To compensate for inefficiencies, to save money and space, many companies are now hiring fully remote employees, or they regularly offer their in-house employees the option to work remotely part time. If you’re transitioning to a remote work environment, a well designed home office can be a great help. Maximize your productivity with these home office design tips.
Get a room!
Choosing the right space for your home office can be tricky, especially if you live in a condo or an apartment. Even if you find yourself with very few options for where to set up camp, our best tip is to separate your office space from the rest of your home.
The saying ‘out of sight, out of mind’ rings true for many remote workers.
The reason behind this is that you need to live in your home. If you don’t set boundaries you might find yourself working constantly, or the opposite–not working at all.
Extra bedrooms, nooks, sunrooms, and even the master bedroom or the living room, if the space is well divided, will work. An extra bedroom is ideal – you can close your office door and keep your work and home life separate.
- Nooks are quaint spaces for those who don’t work from home daily. You can set up a small workspace big enough for a tiny desk and your computer.
- Sunrooms, like bedrooms, are excellent options because they allow you to close off the space to the rest of the apartment. They also tend to offer a great view while you work. (If you have a nice view to start with, that is.)
- The master bedroom or the living room are the least ideal spaces, but in small spaces they may be your only option. They are usually big enough to include a desk and chair, but tend to impose limits on your working time when the room is used by a partner or spouse. Try to keep your belongings in a corner of the room, so you can relax when it’s time for bed or a movie.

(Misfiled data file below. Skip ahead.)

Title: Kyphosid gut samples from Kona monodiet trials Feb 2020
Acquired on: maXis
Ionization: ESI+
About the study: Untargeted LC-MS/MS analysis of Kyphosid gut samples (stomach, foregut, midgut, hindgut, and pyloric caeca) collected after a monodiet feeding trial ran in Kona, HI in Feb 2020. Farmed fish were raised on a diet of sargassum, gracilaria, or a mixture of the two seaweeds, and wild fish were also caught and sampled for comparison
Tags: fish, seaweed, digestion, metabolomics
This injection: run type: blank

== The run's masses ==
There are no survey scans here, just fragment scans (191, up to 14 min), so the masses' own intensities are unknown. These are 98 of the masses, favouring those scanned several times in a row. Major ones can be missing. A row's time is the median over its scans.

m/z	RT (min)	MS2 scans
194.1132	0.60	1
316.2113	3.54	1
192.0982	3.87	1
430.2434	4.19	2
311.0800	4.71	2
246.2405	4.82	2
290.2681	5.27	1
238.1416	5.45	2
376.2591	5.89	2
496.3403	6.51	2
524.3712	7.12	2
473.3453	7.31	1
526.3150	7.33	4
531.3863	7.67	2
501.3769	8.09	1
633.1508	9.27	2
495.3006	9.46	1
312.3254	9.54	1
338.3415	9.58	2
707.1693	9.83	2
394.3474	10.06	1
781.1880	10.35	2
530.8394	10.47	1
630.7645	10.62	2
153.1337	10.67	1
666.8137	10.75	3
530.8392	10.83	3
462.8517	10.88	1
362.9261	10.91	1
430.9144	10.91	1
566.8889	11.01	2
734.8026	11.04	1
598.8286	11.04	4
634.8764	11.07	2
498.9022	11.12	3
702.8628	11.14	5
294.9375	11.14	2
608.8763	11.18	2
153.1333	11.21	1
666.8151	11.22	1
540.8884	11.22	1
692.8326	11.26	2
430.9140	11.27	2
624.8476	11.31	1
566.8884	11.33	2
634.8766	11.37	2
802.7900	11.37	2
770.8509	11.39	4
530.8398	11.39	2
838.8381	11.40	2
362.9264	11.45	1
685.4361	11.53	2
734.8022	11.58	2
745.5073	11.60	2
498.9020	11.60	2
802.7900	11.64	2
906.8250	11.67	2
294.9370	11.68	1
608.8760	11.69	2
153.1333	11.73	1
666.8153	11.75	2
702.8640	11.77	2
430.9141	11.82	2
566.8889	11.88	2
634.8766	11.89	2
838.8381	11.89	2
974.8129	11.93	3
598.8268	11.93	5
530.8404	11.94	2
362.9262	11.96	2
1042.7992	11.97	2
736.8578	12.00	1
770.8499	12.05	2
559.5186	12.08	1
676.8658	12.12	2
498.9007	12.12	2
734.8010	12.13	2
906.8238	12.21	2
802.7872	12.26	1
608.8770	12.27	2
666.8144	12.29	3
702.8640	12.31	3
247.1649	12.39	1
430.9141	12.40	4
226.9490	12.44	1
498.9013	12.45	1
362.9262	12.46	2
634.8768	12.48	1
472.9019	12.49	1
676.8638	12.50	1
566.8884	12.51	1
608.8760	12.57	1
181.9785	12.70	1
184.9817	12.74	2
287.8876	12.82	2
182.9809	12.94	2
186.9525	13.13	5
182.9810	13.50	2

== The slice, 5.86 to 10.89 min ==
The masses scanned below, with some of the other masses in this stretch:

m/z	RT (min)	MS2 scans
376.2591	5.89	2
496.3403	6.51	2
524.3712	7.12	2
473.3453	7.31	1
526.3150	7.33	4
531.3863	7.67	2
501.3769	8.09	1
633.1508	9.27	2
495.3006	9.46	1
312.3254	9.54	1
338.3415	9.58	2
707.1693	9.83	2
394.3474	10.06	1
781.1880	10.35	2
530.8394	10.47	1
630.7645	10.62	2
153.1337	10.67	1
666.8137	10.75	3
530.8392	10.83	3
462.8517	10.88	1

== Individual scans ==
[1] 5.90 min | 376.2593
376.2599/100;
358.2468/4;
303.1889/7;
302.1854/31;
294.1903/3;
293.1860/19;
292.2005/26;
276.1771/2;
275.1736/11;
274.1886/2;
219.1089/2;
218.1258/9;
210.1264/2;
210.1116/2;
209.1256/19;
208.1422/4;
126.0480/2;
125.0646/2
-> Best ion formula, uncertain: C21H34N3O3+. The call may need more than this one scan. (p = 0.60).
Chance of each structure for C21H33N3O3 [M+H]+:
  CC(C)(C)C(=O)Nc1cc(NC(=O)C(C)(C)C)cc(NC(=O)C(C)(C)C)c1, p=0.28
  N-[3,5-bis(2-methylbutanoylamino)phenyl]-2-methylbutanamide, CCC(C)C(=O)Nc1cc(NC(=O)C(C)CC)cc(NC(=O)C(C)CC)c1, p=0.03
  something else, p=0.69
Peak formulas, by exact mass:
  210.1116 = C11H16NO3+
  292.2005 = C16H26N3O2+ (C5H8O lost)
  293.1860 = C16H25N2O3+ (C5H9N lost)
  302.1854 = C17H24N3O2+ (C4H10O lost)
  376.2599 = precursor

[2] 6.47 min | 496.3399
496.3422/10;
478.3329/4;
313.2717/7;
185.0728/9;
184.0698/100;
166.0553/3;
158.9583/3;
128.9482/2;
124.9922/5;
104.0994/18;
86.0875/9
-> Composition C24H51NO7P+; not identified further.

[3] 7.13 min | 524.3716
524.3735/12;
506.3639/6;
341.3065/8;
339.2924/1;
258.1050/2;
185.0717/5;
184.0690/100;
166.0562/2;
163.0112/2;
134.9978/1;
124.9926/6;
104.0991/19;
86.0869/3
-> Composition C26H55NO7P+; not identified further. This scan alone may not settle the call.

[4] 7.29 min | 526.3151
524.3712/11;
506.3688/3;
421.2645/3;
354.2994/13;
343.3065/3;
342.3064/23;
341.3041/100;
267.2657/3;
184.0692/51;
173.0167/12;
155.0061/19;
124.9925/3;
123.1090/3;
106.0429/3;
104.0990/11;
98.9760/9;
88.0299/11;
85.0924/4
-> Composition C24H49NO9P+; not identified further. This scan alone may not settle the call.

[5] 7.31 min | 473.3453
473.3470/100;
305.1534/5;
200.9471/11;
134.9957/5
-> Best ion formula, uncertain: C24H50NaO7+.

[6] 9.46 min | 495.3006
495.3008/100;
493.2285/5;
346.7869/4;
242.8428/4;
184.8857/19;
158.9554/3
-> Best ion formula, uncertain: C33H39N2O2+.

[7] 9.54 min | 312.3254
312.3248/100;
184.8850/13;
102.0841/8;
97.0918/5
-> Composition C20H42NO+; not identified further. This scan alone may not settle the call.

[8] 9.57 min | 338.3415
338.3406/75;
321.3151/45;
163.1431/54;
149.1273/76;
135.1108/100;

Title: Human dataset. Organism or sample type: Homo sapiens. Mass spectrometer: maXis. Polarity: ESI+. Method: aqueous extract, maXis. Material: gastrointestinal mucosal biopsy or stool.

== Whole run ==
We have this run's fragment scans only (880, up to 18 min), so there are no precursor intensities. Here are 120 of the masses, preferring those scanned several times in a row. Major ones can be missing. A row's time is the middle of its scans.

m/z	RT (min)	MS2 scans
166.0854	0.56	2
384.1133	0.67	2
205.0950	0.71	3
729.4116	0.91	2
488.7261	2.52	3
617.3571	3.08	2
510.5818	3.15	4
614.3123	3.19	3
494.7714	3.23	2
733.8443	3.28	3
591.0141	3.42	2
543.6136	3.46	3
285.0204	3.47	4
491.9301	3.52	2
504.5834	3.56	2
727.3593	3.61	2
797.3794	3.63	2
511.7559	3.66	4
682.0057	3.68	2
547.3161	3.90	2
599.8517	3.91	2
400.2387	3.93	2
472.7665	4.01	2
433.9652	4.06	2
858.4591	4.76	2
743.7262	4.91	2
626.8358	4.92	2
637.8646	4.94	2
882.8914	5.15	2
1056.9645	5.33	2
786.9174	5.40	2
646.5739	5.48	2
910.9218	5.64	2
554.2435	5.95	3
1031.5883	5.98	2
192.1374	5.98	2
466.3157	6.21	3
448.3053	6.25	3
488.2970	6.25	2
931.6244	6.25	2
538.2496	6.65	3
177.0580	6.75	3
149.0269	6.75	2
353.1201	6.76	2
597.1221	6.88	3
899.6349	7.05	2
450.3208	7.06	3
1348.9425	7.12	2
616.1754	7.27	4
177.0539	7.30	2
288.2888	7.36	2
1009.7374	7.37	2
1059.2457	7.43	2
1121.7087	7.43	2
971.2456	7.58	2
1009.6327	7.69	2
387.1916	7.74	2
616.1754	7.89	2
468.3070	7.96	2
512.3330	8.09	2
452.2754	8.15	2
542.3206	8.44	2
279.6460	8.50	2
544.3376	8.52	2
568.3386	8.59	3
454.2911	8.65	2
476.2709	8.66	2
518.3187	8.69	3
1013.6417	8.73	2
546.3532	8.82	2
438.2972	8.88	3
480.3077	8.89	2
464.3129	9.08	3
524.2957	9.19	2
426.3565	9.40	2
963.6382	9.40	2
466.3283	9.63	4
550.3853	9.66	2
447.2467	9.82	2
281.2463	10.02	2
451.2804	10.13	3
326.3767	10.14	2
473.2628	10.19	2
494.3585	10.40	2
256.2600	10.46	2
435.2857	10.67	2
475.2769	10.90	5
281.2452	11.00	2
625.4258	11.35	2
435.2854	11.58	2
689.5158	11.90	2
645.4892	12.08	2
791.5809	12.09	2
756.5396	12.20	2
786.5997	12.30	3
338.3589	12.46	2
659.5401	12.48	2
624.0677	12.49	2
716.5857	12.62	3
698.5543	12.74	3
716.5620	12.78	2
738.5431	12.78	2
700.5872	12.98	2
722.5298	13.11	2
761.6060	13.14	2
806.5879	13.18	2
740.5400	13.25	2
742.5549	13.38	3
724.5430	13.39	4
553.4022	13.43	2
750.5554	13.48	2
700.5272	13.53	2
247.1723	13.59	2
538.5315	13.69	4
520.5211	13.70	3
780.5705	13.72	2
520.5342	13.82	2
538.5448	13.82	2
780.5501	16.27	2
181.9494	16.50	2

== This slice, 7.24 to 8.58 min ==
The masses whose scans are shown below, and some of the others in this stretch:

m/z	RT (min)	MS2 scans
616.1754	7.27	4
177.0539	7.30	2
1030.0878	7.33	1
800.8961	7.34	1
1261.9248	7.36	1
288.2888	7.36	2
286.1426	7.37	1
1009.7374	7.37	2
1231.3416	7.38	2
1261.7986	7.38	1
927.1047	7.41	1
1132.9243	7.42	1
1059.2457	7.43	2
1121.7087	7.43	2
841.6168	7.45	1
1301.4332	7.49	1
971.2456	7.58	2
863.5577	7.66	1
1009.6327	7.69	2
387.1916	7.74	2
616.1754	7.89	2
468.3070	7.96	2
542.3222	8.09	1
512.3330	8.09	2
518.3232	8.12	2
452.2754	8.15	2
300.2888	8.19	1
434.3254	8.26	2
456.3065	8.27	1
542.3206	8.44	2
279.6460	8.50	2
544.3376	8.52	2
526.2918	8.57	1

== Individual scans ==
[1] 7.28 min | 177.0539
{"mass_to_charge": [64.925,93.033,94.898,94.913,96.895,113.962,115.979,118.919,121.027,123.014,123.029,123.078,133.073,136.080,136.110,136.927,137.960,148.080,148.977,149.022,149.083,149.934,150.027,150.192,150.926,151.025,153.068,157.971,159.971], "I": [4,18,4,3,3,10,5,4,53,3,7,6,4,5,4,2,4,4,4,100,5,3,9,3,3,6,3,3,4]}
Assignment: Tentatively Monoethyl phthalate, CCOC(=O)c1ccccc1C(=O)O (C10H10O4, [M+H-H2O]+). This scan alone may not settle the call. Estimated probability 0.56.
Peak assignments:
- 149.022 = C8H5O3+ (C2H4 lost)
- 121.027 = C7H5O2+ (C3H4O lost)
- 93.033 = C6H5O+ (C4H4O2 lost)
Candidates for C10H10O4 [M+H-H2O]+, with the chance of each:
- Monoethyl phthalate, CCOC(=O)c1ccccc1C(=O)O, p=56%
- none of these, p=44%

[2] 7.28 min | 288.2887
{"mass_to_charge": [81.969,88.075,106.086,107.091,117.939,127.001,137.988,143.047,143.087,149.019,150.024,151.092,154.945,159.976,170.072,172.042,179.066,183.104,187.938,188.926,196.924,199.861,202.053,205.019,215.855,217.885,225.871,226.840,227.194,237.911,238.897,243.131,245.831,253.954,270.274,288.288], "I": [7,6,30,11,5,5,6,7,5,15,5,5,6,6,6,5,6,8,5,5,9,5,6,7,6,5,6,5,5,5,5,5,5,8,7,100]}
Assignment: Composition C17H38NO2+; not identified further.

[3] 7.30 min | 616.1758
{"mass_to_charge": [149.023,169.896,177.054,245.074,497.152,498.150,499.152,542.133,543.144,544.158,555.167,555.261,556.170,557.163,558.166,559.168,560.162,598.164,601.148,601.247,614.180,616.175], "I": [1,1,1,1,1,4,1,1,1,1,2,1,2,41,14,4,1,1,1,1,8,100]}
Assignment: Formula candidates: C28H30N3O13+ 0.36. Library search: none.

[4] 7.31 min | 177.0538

The space you choose depends on your needs. Here are a few questions to think about when choosing your ideal home office space:
Will you work remotely full time?
Is this space just for the odd time you need to escape the office?
Will you bring clients into the space?
Will you do video calls in the space?
Do you have a lot of work materials to store?
The questions above will help you figure out what you need in a home office space and what you don’t. If your office is a client facing space or one you plan to use daily, it needs to be more spacious and professional. If you have a lot of equipment, you’ll need to ensure you can store it all without encroaching on the rest of your home. If it’s just you and your laptop once a week, your dining room table or couch may suffice (given you have the discipline to either focus on work, or don’t get dragged in to the point where you are working all the time!). But, always be cautious about your home office habits!
Don’t work, sleep and eat in the same space. When you’re in your little office, you’re working, when you’re not, you’re not.
There are two types of people:
Sherille Layton, our Sales Representative, works from an extension of her kitchen. She says this is possible thanks to her family respecting her space and work.
Richard Silver, our Senior VP of Sales, travels and works on the go so often, that his home office consists of a laptop and a smartphone.
You know what they say, home is where there is an internet connection.
Lightweight MacBook with 10 hours of battery life and an iPhone with Mophie JuicePack is everything Richard needs on his travels.
Make your space pleasant and inviting
A dark and dreary, cramped home office workspace is just as uninspiring as is a noisy office. It’s also the last place where you’d like to bring a client in for a meeting.